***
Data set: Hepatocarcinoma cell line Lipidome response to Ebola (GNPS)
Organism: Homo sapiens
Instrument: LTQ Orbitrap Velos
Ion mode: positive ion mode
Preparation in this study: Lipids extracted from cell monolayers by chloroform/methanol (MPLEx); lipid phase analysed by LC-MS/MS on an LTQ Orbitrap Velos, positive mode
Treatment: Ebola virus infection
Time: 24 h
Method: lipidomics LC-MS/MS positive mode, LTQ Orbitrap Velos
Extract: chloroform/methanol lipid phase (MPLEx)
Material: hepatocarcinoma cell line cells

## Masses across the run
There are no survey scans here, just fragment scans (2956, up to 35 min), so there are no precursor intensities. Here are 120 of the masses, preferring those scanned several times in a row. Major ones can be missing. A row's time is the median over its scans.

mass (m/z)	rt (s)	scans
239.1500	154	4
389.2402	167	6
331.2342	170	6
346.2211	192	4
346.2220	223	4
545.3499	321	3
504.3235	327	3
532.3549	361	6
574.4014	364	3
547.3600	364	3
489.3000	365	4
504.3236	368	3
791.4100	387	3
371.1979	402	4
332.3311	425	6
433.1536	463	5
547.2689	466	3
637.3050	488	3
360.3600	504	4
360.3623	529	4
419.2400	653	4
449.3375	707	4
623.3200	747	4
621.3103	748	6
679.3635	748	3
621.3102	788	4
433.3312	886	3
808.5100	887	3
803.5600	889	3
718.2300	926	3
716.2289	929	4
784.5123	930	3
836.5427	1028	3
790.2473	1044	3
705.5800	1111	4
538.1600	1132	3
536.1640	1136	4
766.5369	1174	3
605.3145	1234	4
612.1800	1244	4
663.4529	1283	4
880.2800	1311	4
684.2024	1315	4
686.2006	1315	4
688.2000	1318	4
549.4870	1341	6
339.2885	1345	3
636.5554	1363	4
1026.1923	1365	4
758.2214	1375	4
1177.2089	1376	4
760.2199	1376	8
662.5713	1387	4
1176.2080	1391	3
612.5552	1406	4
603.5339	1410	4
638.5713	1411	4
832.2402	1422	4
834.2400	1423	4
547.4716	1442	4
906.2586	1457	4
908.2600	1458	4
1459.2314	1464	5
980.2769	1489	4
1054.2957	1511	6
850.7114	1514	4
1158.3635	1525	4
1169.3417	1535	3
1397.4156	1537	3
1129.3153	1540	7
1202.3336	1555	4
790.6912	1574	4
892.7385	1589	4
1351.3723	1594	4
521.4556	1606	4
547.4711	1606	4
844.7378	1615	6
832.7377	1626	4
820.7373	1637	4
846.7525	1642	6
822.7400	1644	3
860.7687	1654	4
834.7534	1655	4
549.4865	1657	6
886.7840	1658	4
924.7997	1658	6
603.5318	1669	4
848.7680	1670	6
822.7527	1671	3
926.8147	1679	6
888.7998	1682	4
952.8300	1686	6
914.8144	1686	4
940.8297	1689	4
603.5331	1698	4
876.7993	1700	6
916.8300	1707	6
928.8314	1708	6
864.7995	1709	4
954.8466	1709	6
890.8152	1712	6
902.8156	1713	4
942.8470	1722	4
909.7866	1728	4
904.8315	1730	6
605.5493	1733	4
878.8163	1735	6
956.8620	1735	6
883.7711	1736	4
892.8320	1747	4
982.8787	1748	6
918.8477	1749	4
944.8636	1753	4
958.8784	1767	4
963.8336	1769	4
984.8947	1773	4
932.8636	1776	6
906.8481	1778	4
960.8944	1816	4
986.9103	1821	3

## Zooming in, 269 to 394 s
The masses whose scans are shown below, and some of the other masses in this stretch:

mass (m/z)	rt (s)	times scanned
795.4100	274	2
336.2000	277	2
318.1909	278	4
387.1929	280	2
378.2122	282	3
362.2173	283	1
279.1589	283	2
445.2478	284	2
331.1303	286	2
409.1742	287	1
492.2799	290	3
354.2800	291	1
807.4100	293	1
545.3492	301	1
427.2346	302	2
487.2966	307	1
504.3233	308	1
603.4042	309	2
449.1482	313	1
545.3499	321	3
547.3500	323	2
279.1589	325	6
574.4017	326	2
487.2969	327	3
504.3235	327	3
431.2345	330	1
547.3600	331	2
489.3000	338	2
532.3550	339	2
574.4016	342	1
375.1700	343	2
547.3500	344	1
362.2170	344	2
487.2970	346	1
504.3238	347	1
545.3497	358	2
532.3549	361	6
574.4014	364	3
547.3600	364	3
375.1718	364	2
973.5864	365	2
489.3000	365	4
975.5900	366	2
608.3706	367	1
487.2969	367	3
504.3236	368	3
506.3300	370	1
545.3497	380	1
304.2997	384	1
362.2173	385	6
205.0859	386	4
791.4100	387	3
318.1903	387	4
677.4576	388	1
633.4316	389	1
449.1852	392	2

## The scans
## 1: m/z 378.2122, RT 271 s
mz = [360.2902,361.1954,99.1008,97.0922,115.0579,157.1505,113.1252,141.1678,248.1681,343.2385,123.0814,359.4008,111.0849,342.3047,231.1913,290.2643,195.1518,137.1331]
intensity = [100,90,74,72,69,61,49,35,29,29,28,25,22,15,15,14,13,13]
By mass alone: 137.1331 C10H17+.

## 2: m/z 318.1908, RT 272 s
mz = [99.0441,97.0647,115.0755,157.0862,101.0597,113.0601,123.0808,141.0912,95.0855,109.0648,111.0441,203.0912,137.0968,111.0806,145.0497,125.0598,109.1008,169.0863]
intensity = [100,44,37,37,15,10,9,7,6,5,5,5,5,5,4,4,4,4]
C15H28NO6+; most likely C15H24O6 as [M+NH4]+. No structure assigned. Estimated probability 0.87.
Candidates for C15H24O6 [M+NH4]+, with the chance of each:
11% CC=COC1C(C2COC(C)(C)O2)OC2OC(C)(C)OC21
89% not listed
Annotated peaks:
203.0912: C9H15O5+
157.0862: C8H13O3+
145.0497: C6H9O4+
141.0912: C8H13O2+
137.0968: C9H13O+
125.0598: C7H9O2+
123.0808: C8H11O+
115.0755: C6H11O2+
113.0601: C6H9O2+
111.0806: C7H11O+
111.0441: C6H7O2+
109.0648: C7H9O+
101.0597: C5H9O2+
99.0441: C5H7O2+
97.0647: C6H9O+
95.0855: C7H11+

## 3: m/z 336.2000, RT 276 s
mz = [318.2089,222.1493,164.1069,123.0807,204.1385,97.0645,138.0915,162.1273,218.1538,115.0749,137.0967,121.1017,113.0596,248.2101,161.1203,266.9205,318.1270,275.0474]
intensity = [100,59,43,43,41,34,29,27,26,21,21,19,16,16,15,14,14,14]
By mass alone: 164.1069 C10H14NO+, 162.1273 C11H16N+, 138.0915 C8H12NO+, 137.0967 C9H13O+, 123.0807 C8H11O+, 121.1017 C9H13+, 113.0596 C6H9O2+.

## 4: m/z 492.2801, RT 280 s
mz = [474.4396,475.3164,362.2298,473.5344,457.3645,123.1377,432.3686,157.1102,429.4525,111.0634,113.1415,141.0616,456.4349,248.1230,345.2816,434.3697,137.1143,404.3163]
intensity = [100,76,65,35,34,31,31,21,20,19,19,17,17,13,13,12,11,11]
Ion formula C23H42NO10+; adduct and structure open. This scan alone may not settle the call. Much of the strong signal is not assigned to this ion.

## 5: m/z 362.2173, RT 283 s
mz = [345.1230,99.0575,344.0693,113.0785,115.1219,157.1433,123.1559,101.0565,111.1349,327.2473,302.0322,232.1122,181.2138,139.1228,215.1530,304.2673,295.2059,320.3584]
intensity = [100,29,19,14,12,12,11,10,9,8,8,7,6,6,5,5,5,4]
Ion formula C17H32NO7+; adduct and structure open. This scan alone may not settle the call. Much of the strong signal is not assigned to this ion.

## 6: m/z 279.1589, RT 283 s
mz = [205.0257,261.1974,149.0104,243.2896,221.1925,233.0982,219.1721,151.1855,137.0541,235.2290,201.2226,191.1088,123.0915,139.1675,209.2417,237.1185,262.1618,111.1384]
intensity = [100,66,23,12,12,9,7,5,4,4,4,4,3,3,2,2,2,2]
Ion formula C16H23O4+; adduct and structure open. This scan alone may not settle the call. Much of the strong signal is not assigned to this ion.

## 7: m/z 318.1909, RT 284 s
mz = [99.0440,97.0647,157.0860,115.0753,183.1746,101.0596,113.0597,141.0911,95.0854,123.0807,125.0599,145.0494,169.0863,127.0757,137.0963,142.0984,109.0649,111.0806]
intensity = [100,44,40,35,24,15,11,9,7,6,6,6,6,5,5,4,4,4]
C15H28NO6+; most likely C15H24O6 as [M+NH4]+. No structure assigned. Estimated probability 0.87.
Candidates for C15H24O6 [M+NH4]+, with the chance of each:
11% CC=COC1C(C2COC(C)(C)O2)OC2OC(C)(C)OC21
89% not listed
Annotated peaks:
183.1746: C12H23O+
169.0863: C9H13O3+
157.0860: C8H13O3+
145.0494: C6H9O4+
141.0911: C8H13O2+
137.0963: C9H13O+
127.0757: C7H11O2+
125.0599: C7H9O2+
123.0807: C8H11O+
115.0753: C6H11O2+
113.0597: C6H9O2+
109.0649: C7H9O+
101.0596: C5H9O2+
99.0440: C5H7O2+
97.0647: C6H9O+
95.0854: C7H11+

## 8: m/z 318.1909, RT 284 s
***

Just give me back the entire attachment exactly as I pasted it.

Data set: Hepatocarcinoma cell line Lipidome response to Ebola (GNPS)
Organism: Homo sapiens
Instrument: LTQ Orbitrap Velos
Ion mode: positive ion mode
Preparation in this study: Lipids extracted from cell monolayers by chloroform/methanol (MPLEx); lipid phase analysed by LC-MS/MS on an LTQ Orbitrap Velos, positive mode
Treatment: Ebola virus infection
Time: 24 h
Method: lipidomics LC-MS/MS positive mode, LTQ Orbitrap Velos
Extract: chloroform/methanol lipid phase (MPLEx)
Material: hepatocarcinoma cell line cells

## Masses across the run
There are no survey scans here, just fragment scans (2956, up to 35 min), so there are no precursor intensities. Here are 120 of the masses, preferring those scanned several times in a row. Major ones can be missing. A row's time is the median over its scans.

mass (m/z)	rt (s)	scans
239.1500	154	4
389.2402	167	6
331.2342	170	6
346.2211	192	4
346.2220	223	4
545.3499	321	3
504.3235	327	3
532.3549	361	6
574.4014	364	3
547.3600	364	3
489.3000	365	4
504.3236	368	3
791.4100	387	3
371.1979	402	4
332.3311	425	6
433.1536	463	5
547.2689	466	3
637.3050	488	3
360.3600	504	4
360.3623	529	4
419.2400	653	4
449.3375	707	4
623.3200	747	4
621.3103	748	6
679.3635	748	3
621.3102	788	4
433.3312	886	3
808.5100	887	3
803.5600	889	3
718.2300	926	3
716.2289	929	4
784.5123	930	3
836.5427	1028	3
790.2473	1044	3
705.5800	1111	4
538.1600	1132	3
536.1640	1136	4
766.5369	1174	3
605.3145	1234	4
612.1800	1244	4
663.4529	1283	4
880.2800	1311	4
684.2024	1315	4
686.2006	1315	4
688.2000	1318	4
549.4870	1341	6
339.2885	1345	3
636.5554	1363	4
1026.1923	1365	4
758.2214	1375	4
1177.2089	1376	4
760.2199	1376	8
662.5713	1387	4
1176.2080	1391	3
612.5552	1406	4
603.5339	1410	4
638.5713	1411	4
832.2402	1422	4
834.2400	1423	4
547.4716	1442	4
906.2586	1457	4
908.2600	1458	4
1459.2314	1464	5
980.2769	1489	4
1054.2957	1511	6
850.7114	1514	4
1158.3635	1525	4
1169.3417	1535	3
1397.4156	1537	3
1129.3153	1540	7
1202.3336	1555	4
790.6912	1574	4
892.7385	1589	4
1351.3723	1594	4
521.4556	1606	4
547.4711	1606	4
844.7378	1615	6
832.7377	1626	4
820.7373	1637	4
846.7525	1642	6
822.7400	1644	3
860.7687	1654	4
834.7534	1655	4
549.4865	1657	6
886.7840	1658	4
924.7997	1658	6
603.5318	1669	4
848.7680	1670	6
822.7527	1671	3
926.8147	1679	6
888.7998	1682	4
952.8300	1686	6
914.8144	1686	4
940.8297	1689	4
603.5331	1698	4
876.7993	1700	6
916.8300	1707	6
928.8314	1708	6
864.7995	1709	4
954.8466	1709	6
890.8152	1712	6
902.8156	1713	4
942.8470	1722	4
909.7866	1728	4
904.8315	1730	6
605.5493	1733	4
878.8163	1735	6
956.8620	1735	6
883.7711	1736	4
892.8320	1747	4
982.8787	1748	6
918.8477	1749	4
944.8636	1753	4
958.8784	1767	4
963.8336	1769	4
984.8947	1773	4
932.8636	1776	6
906.8481	1778	4
960.8944	1816	4
986.9103	1821	3

## Zooming in, 269 to 394 s
The masses whose scans are shown below, and some of the other masses in this stretch:

mass (m/z)	rt (s)	times scanned
795.4100	274	2
336.2000	277	2
318.1909	278	4
387.1929	280	2
378.2122	282	3
362.2173	283	1
279.1589	283	2
445.2478	284	2
331.1303	286	2
409.1742	287	1
492.2799	290	3
354.2800	291	1
807.4100	293	1
545.3492	301	1
427.2346	302	2
487.2966	307	1
504.3233	308	1
603.4042	309	2
449.1482	313	1
545.3499	321	3
547.3500	323	2
279.1589	325	6
574.4017	326	2
487.2969	327	3
504.3235	327	3
431.2345	330	1
547.3600	331	2
489.3000	338	2
532.3550	339	2
574.4016	342	1
375.1700	343	2
547.3500	344	1
362.2170	344	2
487.2970	346	1
504.3238	347	1
545.3497	358	2
532.3549	361	6
574.4014	364	3
547.3600	364	3
375.1718	364	2
973.5864	365	2
489.3000	365	4
975.5900	366	2
608.3706	367	1
487.2969	367	3
504.3236	368	3
506.3300	370	1
545.3497	380	1
304.2997	384	1
362.2173	385	6
205.0859	386	4
791.4100	387	3
318.1903	387	4
677.4576	388	1
633.4316	389	1
449.1852	392	2

## The scans
## 1: m/z 378.2122, RT 271 s
mz = [360.2902,361.1954,99.1008,97.0922,115.0579,157.1505,113.1252,141.1678,248.1681,343.2385,123.0814,359.4008,111.0849,342.3047,231.1913,290.2643,195.1518,137.1331]
intensity = [100,90,74,72,69,61,49,35,29,29,28,25,22,15,15,14,13,13]
By mass alone: 137.1331 C10H17+.

## 2: m/z 318.1908, RT 272 s
mz = [99.0441,97.0647,115.0755,157.0862,101.0597,113.0601,123.0808,141.0912,95.0855,109.0648,111.0441,203.0912,137.0968,111.0806,145.0497,125.0598,109.1008,169.0863]
intensity = [100,44,37,37,15,10,9,7,6,5,5,5,5,5,4,4,4,4]
C15H28NO6+; most likely C15H24O6 as [M+NH4]+. No structure assigned. Estimated probability 0.87.
Candidates for C15H24O6 [M+NH4]+, with the chance of each:
11% CC=COC1C(C2COC(C)(C)O2)OC2OC(C)(C)OC21
89% not listed
Annotated peaks:
203.0912: C9H15O5+
157.0862: C8H13O3+
145.0497: C6H9O4+
141.0912: C8H13O2+
137.0968: C9H13O+
125.0598: C7H9O2+
123.0808: C8H11O+
115.0755: C6H11O2+
113.0601: C6H9O2+
111.0806: C7H11O+
111.0441: C6H7O2+
109.0648: C7H9O+
101.0597: C5H9O2+
99.0441: C5H7O2+
97.0647: C6H9O+
95.0855: C7H11+

## 3: m/z 336.2000, RT 276 s
mz = [318.2089,222.1493,164.1069,123.0807,204.1385,97.0645,138.0915,162.1273,218.1538,115.0749,137.0967,121.1017,113.0596,248.2101,161.1203,266.9205,318.1270,275.0474]
intensity = [100,59,43,43,41,34,29,27,26,21,21,19,16,16,15,14,14,14]
By mass alone: 164.1069 C10H14NO+, 162.1273 C11H16N+, 138.0915 C8H12NO+, 137.0967 C9H13O+, 123.0807 C8H11O+, 121.1017 C9H13+, 113.0596 C6H9O2+.

## 4: m/z 492.2801, RT 280 s
mz = [474.4396,475.3164,362.2298,473.5344,457.3645,123.1377,432.3686,157.1102,429.4525,111.0634,113.1415,141.0616,456.4349,248.1230,345.2816,434.3697,137.1143,404.3163]
intensity = [100,76,65,35,34,31,31,21,20,19,19,17,17,13,13,12,11,11]
Ion formula C23H42NO10+; adduct and structure open. This scan alone may not settle the call. Much of the strong signal is not assigned to this ion.

## 5: m/z 362.2173, RT 283 s
mz = [345.1230,99.0575,344.0693,113.0785,115.1219,157.1433,123.1559,101.0565,111.1349,327.2473,302.0322,232.1122,181.2138,139.1228,215.1530,304.2673,295.2059,320.3584]
intensity = [100,29,19,14,12,12,11,10,9,8,8,7,6,6,5,5,5,4]
Ion formula C17H32NO7+; adduct and structure open. This scan alone may not settle the call. Much of the strong signal is not assigned to this ion.

## 6: m/z 279.1589, RT 283 s
mz = [205.0257,261.1974,149.0104,243.2896,221.1925,233.0982,219.1721,151.1855,137.0541,235.2290,201.2226,191.1088,123.0915,139.1675,209.2417,237.1185,262.1618,111.1384]
intensity = [100,66,23,12,12,9,7,5,4,4,4,4,3,3,2,2,2,2]
Ion formula C16H23O4+; adduct and structure open. This scan alone may not settle the call. Much of the strong signal is not assigned to this ion.

## 7: m/z 318.1909, RT 284 s
mz = [99.0440,97.0647,157.0860,115.0753,183.1746,101.0596,113.0597,141.0911,95.0854,123.0807,125.0599,145.0494,169.0863,127.0757,137.0963,142.0984,109.0649,111.0806]
intensity = [100,44,40,35,24,15,11,9,7,6,6,6,6,5,5,4,4,4]
C15H28NO6+; most likely C15H24O6 as [M+NH4]+. No structure assigned. Estimated probability 0.87.
Candidates for C15H24O6 [M+NH4]+, with the chance of each:
11% CC=COC1C(C2COC(C)(C)O2)OC2OC(C)(C)OC21
89% not listed
Annotated peaks:
183.1746: C12H23O+
169.0863: C9H13O3+
157.0860: C8H13O3+
145.0494: C6H9O4+
141.0911: C8H13O2+
137.0963: C9H13O+
127.0757: C7H11O2+
125.0599: C7H9O2+
123.0807: C8H11O+
115.0753: C6H11O2+
113.0597: C6H9O2+
109.0649: C7H9O+
101.0596: C5H9O2+
99.0440: C5H7O2+
97.0647: C6H9O+
95.0854: C7H11+

## 8: m/z 318.1909, RT 284 s